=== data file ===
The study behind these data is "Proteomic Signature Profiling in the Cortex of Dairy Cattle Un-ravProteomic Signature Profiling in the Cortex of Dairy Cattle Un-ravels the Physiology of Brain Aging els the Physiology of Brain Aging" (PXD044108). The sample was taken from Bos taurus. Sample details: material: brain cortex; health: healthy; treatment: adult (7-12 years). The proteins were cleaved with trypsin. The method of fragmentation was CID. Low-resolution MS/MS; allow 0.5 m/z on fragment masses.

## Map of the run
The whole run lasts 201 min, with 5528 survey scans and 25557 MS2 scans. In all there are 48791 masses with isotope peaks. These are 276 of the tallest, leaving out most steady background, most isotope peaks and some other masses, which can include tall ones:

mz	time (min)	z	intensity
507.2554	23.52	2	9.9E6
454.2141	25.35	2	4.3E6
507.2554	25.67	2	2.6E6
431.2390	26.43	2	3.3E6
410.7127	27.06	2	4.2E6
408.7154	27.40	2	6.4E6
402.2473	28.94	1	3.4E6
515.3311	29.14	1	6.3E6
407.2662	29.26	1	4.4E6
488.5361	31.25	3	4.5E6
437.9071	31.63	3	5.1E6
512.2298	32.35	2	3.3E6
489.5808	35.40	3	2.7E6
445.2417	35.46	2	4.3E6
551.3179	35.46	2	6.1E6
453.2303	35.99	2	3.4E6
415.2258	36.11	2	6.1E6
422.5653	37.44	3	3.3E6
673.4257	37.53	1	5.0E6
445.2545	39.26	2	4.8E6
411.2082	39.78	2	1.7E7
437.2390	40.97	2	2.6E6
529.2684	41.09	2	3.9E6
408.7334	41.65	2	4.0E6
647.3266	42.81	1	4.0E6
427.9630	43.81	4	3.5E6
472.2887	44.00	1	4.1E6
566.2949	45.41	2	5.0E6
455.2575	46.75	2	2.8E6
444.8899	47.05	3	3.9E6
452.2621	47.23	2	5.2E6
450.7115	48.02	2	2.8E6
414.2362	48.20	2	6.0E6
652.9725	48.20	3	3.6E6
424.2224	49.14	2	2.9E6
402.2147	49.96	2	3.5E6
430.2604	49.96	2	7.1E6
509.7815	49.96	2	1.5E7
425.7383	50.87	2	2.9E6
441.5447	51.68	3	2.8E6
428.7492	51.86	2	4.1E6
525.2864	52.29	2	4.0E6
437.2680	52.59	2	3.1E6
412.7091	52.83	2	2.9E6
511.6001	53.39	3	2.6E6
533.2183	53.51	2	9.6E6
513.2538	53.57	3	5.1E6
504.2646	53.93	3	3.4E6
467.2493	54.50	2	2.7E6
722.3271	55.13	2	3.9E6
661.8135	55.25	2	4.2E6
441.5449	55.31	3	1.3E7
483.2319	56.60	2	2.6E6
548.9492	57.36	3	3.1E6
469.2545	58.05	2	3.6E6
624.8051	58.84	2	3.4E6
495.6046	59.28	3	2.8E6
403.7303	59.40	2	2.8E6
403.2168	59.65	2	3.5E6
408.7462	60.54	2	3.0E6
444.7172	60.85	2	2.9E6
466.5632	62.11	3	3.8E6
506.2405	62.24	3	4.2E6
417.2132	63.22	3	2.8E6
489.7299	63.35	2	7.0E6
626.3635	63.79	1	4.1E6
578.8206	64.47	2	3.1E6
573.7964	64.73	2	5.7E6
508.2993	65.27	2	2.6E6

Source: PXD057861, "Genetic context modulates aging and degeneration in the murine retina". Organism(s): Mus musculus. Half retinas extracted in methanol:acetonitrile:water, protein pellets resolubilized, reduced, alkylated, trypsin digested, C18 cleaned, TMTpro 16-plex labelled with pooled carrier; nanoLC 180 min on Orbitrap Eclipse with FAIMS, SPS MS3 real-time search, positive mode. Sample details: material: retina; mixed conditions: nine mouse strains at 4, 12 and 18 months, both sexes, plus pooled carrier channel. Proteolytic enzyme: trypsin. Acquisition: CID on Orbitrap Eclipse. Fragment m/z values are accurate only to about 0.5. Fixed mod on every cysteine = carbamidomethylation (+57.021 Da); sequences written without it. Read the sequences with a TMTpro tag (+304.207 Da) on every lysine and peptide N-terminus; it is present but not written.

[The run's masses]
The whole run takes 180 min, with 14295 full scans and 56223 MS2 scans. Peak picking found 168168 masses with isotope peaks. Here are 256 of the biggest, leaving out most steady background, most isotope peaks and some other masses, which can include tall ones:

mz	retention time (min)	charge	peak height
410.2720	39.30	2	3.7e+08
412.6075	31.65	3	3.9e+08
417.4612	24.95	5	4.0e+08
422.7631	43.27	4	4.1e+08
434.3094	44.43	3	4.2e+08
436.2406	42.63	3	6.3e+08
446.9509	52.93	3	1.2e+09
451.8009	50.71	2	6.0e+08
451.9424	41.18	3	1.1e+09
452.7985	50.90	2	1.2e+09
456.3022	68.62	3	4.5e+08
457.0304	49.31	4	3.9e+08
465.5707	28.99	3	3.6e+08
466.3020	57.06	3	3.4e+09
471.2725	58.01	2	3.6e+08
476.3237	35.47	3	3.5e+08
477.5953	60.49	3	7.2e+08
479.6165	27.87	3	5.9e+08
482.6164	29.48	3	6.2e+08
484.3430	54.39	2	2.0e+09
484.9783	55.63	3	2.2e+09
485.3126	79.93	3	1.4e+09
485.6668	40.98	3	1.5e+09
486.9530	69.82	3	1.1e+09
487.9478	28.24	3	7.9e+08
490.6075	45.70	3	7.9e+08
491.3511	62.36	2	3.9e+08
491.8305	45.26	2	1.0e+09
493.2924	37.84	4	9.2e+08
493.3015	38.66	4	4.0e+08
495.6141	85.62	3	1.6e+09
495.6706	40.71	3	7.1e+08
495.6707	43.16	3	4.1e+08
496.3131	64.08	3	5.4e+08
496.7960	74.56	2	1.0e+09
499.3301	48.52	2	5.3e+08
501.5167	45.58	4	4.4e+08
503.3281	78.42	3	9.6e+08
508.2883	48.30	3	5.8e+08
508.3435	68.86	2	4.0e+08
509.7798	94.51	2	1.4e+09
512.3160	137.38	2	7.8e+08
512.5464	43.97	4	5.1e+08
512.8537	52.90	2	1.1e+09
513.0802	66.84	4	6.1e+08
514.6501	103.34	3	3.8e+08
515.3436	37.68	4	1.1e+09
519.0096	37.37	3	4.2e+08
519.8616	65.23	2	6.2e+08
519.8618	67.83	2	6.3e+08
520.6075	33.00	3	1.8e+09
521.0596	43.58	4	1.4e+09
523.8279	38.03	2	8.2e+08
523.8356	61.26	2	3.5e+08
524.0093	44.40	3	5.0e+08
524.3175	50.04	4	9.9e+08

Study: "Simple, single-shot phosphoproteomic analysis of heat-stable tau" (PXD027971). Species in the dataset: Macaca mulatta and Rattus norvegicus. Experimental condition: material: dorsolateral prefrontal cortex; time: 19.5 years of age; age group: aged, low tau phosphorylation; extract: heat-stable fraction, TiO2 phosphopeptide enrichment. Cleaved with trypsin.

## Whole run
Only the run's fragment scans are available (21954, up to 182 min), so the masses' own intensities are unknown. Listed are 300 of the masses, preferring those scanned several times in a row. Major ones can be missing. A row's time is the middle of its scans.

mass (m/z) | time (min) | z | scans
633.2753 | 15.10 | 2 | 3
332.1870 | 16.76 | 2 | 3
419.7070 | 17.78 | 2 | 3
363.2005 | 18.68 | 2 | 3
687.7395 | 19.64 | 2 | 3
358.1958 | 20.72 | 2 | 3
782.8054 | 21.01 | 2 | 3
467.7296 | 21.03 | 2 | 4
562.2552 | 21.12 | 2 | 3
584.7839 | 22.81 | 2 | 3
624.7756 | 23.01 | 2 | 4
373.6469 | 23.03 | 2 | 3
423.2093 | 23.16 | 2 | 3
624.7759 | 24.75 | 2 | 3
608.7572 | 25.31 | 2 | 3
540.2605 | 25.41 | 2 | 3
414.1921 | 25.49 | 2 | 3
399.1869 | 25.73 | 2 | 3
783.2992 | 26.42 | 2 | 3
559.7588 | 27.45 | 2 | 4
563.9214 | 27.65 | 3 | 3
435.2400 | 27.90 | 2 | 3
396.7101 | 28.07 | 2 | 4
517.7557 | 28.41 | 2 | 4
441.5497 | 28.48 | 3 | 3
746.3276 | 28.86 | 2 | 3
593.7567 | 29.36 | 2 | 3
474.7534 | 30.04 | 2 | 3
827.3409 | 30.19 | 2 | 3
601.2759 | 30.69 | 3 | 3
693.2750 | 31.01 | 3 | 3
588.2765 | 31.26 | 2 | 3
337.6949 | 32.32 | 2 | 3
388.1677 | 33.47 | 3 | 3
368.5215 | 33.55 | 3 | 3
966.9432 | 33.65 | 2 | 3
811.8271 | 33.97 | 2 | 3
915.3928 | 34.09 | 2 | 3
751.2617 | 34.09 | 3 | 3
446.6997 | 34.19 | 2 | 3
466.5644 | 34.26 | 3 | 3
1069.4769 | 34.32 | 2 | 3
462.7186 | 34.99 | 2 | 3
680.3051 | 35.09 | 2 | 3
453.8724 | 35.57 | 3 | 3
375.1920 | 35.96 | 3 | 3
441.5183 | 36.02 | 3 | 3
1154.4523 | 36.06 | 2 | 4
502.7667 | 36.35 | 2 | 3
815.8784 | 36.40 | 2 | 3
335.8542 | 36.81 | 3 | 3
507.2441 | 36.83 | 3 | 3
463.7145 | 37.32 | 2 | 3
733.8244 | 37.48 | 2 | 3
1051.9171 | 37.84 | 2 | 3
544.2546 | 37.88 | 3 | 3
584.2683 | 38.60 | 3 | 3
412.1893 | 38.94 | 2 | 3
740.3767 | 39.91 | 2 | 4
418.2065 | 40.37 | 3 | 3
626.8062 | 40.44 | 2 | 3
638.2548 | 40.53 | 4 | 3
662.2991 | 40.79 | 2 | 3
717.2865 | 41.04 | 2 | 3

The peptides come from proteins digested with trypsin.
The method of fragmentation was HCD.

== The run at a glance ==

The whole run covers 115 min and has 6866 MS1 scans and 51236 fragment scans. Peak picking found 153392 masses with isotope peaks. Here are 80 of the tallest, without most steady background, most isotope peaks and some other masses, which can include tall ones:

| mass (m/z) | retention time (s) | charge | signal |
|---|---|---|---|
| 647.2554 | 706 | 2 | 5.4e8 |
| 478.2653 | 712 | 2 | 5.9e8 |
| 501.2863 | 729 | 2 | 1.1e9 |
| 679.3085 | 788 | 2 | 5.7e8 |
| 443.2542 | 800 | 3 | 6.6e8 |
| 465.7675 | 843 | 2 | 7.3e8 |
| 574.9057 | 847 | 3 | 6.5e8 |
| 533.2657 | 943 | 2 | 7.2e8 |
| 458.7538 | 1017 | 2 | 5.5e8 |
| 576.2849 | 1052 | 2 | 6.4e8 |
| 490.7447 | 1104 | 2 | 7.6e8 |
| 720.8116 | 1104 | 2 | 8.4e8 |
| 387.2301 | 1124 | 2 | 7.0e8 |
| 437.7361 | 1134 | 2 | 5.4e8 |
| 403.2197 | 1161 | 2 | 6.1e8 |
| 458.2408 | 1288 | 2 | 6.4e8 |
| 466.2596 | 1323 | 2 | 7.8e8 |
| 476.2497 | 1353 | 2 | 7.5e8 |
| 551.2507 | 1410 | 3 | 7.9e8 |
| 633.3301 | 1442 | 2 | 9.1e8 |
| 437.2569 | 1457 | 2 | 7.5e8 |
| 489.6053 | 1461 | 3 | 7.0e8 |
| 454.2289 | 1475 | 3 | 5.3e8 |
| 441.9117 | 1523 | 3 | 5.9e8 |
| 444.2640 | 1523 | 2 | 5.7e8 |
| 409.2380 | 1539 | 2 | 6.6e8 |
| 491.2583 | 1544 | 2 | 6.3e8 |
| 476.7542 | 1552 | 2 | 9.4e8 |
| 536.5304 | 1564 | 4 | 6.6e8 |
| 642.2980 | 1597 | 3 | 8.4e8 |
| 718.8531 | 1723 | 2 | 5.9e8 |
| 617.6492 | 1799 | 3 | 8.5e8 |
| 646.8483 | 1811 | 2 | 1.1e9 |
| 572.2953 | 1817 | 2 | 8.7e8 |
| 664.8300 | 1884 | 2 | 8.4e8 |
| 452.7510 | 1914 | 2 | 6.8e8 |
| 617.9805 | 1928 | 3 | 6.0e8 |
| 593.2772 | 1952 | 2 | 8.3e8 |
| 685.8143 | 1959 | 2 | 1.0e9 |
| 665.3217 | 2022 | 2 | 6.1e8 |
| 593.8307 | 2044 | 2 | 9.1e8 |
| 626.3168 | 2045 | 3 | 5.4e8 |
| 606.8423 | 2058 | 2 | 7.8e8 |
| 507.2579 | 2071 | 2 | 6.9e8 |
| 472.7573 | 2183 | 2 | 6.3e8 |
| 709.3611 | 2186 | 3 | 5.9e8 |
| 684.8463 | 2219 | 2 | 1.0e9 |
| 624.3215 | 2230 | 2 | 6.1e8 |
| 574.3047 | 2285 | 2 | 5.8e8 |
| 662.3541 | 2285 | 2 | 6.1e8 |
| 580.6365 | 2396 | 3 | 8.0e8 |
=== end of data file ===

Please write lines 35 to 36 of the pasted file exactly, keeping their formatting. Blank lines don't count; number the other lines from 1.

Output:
452.2621	47.23	2	5.2E6
450.7115	48.02	2	2.8E6